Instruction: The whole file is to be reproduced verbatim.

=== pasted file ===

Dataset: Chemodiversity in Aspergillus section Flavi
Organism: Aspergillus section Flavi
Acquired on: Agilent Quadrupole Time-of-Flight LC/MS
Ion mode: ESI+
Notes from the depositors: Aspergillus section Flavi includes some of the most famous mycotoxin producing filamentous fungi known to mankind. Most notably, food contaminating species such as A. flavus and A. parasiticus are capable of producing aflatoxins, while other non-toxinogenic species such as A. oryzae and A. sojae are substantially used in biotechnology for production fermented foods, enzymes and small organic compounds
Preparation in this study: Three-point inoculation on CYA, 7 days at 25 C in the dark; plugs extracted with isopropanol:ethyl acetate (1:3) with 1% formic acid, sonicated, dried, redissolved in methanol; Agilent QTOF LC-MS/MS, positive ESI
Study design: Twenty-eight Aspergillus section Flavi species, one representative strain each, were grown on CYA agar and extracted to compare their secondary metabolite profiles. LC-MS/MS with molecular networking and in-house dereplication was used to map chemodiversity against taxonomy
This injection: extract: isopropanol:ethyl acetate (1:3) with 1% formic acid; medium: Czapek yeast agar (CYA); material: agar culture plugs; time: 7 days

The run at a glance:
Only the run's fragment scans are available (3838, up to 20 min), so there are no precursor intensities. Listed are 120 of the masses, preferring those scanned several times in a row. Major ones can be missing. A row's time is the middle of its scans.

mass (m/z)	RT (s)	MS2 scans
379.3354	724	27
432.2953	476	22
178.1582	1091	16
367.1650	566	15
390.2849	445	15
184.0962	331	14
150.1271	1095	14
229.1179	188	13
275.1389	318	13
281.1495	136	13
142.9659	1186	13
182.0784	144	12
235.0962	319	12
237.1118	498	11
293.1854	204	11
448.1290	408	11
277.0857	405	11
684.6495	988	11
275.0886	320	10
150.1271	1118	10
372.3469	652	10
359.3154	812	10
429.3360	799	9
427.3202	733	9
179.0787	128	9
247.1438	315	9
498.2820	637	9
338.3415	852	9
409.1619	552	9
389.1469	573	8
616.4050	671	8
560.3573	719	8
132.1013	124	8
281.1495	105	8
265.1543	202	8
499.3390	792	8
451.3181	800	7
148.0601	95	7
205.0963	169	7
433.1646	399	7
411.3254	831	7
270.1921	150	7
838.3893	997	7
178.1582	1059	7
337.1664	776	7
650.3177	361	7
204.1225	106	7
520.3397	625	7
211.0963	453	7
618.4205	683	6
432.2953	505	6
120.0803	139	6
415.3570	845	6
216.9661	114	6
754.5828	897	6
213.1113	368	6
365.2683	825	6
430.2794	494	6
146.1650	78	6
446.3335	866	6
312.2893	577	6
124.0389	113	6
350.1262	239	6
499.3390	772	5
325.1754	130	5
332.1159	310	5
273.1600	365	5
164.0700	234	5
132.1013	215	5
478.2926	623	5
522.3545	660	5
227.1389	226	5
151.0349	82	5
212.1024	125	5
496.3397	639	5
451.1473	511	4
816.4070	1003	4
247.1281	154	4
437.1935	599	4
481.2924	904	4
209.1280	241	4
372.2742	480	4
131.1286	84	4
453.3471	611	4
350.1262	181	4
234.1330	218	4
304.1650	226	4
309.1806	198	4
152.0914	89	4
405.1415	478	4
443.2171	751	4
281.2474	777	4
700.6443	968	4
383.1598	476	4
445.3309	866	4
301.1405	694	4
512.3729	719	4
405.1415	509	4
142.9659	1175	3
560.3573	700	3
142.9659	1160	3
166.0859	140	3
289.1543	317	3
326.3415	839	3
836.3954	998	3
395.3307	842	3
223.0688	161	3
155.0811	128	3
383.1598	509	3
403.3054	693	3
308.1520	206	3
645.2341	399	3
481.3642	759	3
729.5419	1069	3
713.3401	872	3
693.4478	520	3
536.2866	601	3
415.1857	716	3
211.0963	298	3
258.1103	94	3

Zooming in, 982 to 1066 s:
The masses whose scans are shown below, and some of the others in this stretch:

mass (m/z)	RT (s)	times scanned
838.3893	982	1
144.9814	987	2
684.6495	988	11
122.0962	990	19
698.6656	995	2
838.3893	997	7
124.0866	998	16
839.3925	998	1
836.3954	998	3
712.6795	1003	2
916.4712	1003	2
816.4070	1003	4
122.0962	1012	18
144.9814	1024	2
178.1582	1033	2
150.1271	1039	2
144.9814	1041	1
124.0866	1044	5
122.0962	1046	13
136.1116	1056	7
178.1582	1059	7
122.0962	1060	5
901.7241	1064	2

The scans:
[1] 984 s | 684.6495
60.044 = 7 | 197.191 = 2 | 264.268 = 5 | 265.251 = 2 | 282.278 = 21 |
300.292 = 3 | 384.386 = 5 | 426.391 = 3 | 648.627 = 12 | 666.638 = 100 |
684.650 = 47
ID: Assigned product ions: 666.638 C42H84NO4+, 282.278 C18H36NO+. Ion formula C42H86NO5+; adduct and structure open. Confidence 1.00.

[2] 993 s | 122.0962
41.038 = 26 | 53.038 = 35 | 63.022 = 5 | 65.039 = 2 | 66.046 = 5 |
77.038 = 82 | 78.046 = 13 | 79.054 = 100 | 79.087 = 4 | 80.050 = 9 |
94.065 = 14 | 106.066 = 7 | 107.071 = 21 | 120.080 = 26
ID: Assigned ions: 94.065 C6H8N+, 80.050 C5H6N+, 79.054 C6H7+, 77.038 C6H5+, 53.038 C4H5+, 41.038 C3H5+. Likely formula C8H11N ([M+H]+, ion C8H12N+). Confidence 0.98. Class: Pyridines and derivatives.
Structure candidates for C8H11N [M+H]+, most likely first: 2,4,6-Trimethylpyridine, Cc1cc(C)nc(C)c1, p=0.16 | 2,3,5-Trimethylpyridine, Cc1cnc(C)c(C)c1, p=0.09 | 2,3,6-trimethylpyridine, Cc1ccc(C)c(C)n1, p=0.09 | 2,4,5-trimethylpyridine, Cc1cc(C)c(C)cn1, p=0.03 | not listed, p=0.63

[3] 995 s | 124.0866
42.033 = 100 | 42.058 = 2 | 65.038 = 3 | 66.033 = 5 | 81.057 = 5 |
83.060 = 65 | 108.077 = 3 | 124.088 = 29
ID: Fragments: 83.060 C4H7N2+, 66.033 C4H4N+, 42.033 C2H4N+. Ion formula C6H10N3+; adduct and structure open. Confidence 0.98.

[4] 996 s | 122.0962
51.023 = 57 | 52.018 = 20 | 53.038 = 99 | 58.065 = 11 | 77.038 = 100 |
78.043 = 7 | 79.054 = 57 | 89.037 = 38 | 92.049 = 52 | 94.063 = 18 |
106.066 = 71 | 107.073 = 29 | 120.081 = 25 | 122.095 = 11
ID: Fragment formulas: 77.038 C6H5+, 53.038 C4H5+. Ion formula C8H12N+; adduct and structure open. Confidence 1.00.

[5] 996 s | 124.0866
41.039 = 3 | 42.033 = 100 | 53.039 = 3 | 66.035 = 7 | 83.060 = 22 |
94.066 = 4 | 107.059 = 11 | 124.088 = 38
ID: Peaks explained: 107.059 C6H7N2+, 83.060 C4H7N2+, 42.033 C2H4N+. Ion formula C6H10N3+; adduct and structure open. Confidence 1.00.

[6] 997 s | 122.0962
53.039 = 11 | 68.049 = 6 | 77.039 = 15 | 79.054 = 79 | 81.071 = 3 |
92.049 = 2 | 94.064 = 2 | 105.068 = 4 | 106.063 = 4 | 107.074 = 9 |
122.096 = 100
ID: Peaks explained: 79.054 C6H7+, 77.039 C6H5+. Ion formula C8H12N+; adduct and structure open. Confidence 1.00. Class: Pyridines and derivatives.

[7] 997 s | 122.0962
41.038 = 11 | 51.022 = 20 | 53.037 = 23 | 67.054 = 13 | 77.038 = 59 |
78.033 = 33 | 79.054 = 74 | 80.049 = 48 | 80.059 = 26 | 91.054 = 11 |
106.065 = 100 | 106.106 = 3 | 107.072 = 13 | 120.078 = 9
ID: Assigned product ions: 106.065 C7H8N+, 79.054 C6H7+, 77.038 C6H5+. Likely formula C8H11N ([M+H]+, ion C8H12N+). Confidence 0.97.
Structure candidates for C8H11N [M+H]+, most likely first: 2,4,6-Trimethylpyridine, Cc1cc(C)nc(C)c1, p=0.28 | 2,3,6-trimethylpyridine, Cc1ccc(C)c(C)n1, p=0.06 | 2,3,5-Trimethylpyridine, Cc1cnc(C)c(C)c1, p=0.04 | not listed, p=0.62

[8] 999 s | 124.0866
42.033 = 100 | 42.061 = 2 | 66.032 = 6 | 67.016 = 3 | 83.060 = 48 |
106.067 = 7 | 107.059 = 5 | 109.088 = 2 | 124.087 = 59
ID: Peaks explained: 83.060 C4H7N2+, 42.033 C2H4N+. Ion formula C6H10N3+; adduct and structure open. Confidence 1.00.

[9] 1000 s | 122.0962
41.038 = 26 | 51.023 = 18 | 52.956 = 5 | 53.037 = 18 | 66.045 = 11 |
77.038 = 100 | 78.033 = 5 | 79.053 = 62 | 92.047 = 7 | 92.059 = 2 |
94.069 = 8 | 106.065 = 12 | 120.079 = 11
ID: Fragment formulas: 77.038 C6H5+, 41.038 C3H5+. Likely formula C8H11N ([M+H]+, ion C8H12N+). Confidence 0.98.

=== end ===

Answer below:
Dataset: Chemodiversity in Aspergillus section Flavi
Organism: Aspergillus section Flavi
Acquired on: Agilent Quadrupole Time-of-Flight LC/MS
Ion mode: ESI+
Notes from the depositors: Aspergillus section Flavi includes some of the most famous mycotoxin producing filamentous fungi known to mankind. Most notably, food contaminating species such as A. flavus and A. parasiticus are capable of producing aflatoxins, while other non-toxinogenic species such as A. oryzae and A. sojae are substantially used in biotechnology for production fermented foods, enzymes and small organic compounds
Preparation in this study: Three-point inoculation on CYA, 7 days at 25 C in the dark; plugs extracted with isopropanol:ethyl acetate (1:3) with 1% formic acid, sonicated, dried, redissolved in methanol; Agilent QTOF LC-MS/MS, positive ESI
Study design: Twenty-eight Aspergillus section Flavi species, one representative strain each, were grown on CYA agar and extracted to compare their secondary metabolite profiles. LC-MS/MS with molecular networking and in-house dereplication was used to map chemodiversity against taxonomy
This injection: extract: isopropanol:ethyl acetate (1:3) with 1% formic acid; medium: Czapek yeast agar (CYA); material: agar culture plugs; time: 7 days

The run at a glance:
Only the run's fragment scans are available (3838, up to 20 min), so there are no precursor intensities. Listed are 120 of the masses, preferring those scanned several times in a row. Major ones can be missing. A row's time is the middle of its scans.

mass (m/z)	RT (s)	MS2 scans
379.3354	724	27
432.2953	476	22
178.1582	1091	16
367.1650	566	15
390.2849	445	15
184.0962	331	14
150.1271	1095	14
229.1179	188	13
275.1389	318	13
281.1495	136	13
142.9659	1186	13
182.0784	144	12
235.0962	319	12
237.1118	498	11
293.1854	204	11
448.1290	408	11
277.0857	405	11
684.6495	988	11
275.0886	320	10
150.1271	1118	10
372.3469	652	10
359.3154	812	10
429.3360	799	9
427.3202	733	9
179.0787	128	9
247.1438	315	9
498.2820	637	9
338.3415	852	9
409.1619	552	9
389.1469	573	8
616.4050	671	8
560.3573	719	8
132.1013	124	8
281.1495	105	8
265.1543	202	8
499.3390	792	8
451.3181	800	7
148.0601	95	7
205.0963	169	7
433.1646	399	7
411.3254	831	7
270.1921	150	7
838.3893	997	7
178.1582	1059	7
337.1664	776	7
650.3177	361	7
204.1225	106	7
520.3397	625	7
211.0963	453	7
618.4205	683	6
432.2953	505	6
120.0803	139	6
415.3570	845	6
216.9661	114	6
754.5828	897	6
213.1113	368	6
365.2683	825	6
430.2794	494	6
146.1650	78	6
446.3335	866	6
312.2893	577	6
124.0389	113	6
350.1262	239	6
499.3390	772	5
325.1754	130	5
332.1159	310	5
273.1600	365	5
164.0700	234	5
132.1013	215	5
478.2926	623	5
522.3545	660	5
227.1389	226	5
151.0349	82	5
212.1024	125	5
496.3397	639	5
451.1473	511	4
816.4070	1003	4
247.1281	154	4
437.1935	599	4
481.2924	904	4
209.1280	241	4
372.2742	480	4
131.1286	84	4
453.3471	611	4
350.1262	181	4
234.1330	218	4
304.1650	226	4
309.1806	198	4
152.0914	89	4
405.1415	478	4
443.2171	751	4
281.2474	777	4
700.6443	968	4
383.1598	476	4
445.3309	866	4
301.1405	694	4
512.3729	719	4
405.1415	509	4
142.9659	1175	3
560.3573	700	3
142.9659	1160	3
166.0859	140	3
289.1543	317	3
326.3415	839	3
836.3954	998	3
395.3307	842	3
223.0688	161	3
155.0811	128	3
383.1598	509	3
403.3054	693	3
308.1520	206	3
645.2341	399	3
481.3642	759	3
729.5419	1069	3
713.3401	872	3
693.4478	520	3
536.2866	601	3
415.1857	716	3
211.0963	298	3
258.1103	94	3

Zooming in, 982 to 1066 s:
The masses whose scans are shown below, and some of the others in this stretch:

mass (m/z)	RT (s)	times scanned
838.3893	982	1
144.9814	987	2
684.6495	988	11
122.0962	990	19
698.6656	995	2
838.3893	997	7
124.0866	998	16
839.3925	998	1
836.3954	998	3
712.6795	1003	2
916.4712	1003	2
816.4070	1003	4
122.0962	1012	18
144.9814	1024	2
178.1582	1033	2
150.1271	1039	2
144.9814	1041	1
124.0866	1044	5
122.0962	1046	13
136.1116	1056	7
178.1582	1059	7
122.0962	1060	5
901.7241	1064	2

The scans:
[1] 984 s | 684.6495
60.044 = 7 | 197.191 = 2 | 264.268 = 5 | 265.251 = 2 | 282.278 = 21 |
300.292 = 3 | 384.386 = 5 | 426.391 = 3 | 648.627 = 12 | 666.638 = 100 |
684.650 = 47
ID: Assigned product ions: 666.638 C42H84NO4+, 282.278 C18H36NO+. Ion formula C42H86NO5+; adduct and structure open. Confidence 1.00.

[2] 993 s | 122.0962
41.038 = 26 | 53.038 = 35 | 63.022 = 5 | 65.039 = 2 | 66.046 = 5 |
77.038 = 82 | 78.046 = 13 | 79.054 = 100 | 79.087 = 4 | 80.050 = 9 |
94.065 = 14 | 106.066 = 7 | 107.071 = 21 | 120.080 = 26
ID: Assigned ions: 94.065 C6H8N+, 80.050 C5H6N+, 79.054 C6H7+, 77.038 C6H5+, 53.038 C4H5+, 41.038 C3H5+. Likely formula C8H11N ([M+H]+, ion C8H12N+). Confidence 0.98. Class: Pyridines and derivatives.
Structure candidates for C8H11N [M+H]+, most likely first: 2,4,6-Trimethylpyridine, Cc1cc(C)nc(C)c1, p=0.16 | 2,3,5-Trimethylpyridine, Cc1cnc(C)c(C)c1, p=0.09 | 2,3,6-trimethylpyridine, Cc1ccc(C)c(C)n1, p=0.09 | 2,4,5-trimethylpyridine, Cc1cc(C)c(C)cn1, p=0.03 | not listed, p=0.63

[3] 995 s | 124.0866
42.033 = 100 | 42.058 = 2 | 65.038 = 3 | 66.033 = 5 | 81.057 = 5 |
83.060 = 65 | 108.077 = 3 | 124.088 = 29
ID: Fragments: 83.060 C4H7N2+, 66.033 C4H4N+, 42.033 C2H4N+. Ion formula C6H10N3+; adduct and structure open. Confidence 0.98.

[4] 996 s | 122.0962
51.023 = 57 | 52.018 = 20 | 53.038 = 99 | 58.065 = 11 | 77.038 = 100 |
78.043 = 7 | 79.054 = 57 | 89.037 = 38 | 92.049 = 52 | 94.063 = 18 |
106.066 = 71 | 107.073 = 29 | 120.081 = 25 | 122.095 = 11
ID: Fragment formulas: 77.038 C6H5+, 53.038 C4H5+. Ion formula C8H12N+; adduct and structure open. Confidence 1.00.

[5] 996 s | 124.0866
41.039 = 3 | 42.033 = 100 | 53.039 = 3 | 66.035 = 7 | 83.060 = 22 |
94.066 = 4 | 107.059 = 11 | 124.088 = 38
ID: Peaks explained: 107.059 C6H7N2+, 83.060 C4H7N2+, 42.033 C2H4N+. Ion formula C6H10N3+; adduct and structure open. Confidence 1.00.

[6] 997 s | 122.0962
53.039 = 11 | 68.049 = 6 | 77.039 = 15 | 79.054 = 79 | 81.071 = 3 |
92.049 = 2 | 94.064 = 2 | 105.068 = 4 | 106.063 = 4 | 107.074 = 9 |
122.096 = 100
ID: Peaks explained: 79.054 C6H7+, 77.039 C6H5+. Ion formula C8H12N+; adduct and structure open. Confidence 1.00. Class: Pyridines and derivatives.

[7] 997 s | 122.0962
41.038 = 11 | 51.022 = 20 | 53.037 = 23 | 67.054 = 13 | 77.038 = 59 |
78.033 = 33 | 79.054 = 74 | 80.049 = 48 | 80.059 = 26 | 91.054 = 11 |
106.065 = 100 | 106.106 = 3 | 107.072 = 13 | 120.078 = 9
ID: Assigned product ions: 106.065 C7H8N+, 79.054 C6H7+, 77.038 C6H5+. Likely formula C8H11N ([M+H]+, ion C8H12N+). Confidence 0.97.
Structure candidates for C8H11N [M+H]+, most likely first: 2,4,6-Trimethylpyridine, Cc1cc(C)nc(C)c1, p=0.28 | 2,3,6-trimethylpyridine, Cc1ccc(C)c(C)n1, p=0.06 | 2,3,5-Trimethylpyridine, Cc1cnc(C)c(C)c1, p=0.04 | not listed, p=0.62

[8] 999 s | 124.0866
42.033 = 100 | 42.061 = 2 | 66.032 = 6 | 67.016 = 3 | 83.060 = 48 |
106.067 = 7 | 107.059 = 5 | 109.088 = 2 | 124.087 = 59
ID: Peaks explained: 83.060 C4H7N2+, 42.033 C2H4N+. Ion formula C6H10N3+; adduct and structure open. Confidence 1.00.

[9] 1000 s | 122.0962
41.038 = 26 | 51.023 = 18 | 52.956 = 5 | 53.037 = 18 | 66.045 = 11 |
77.038 = 100 | 78.033 = 5 | 79.053 = 62 | 92.047 = 7 | 92.059 = 2 |
94.069 = 8 | 106.065 = 12 | 120.079 = 11
ID: Fragment formulas: 77.038 C6H5+, 41.038 C3H5+. Likely formula C8H11N ([M+H]+, ion C8H12N+). Confidence 0.98.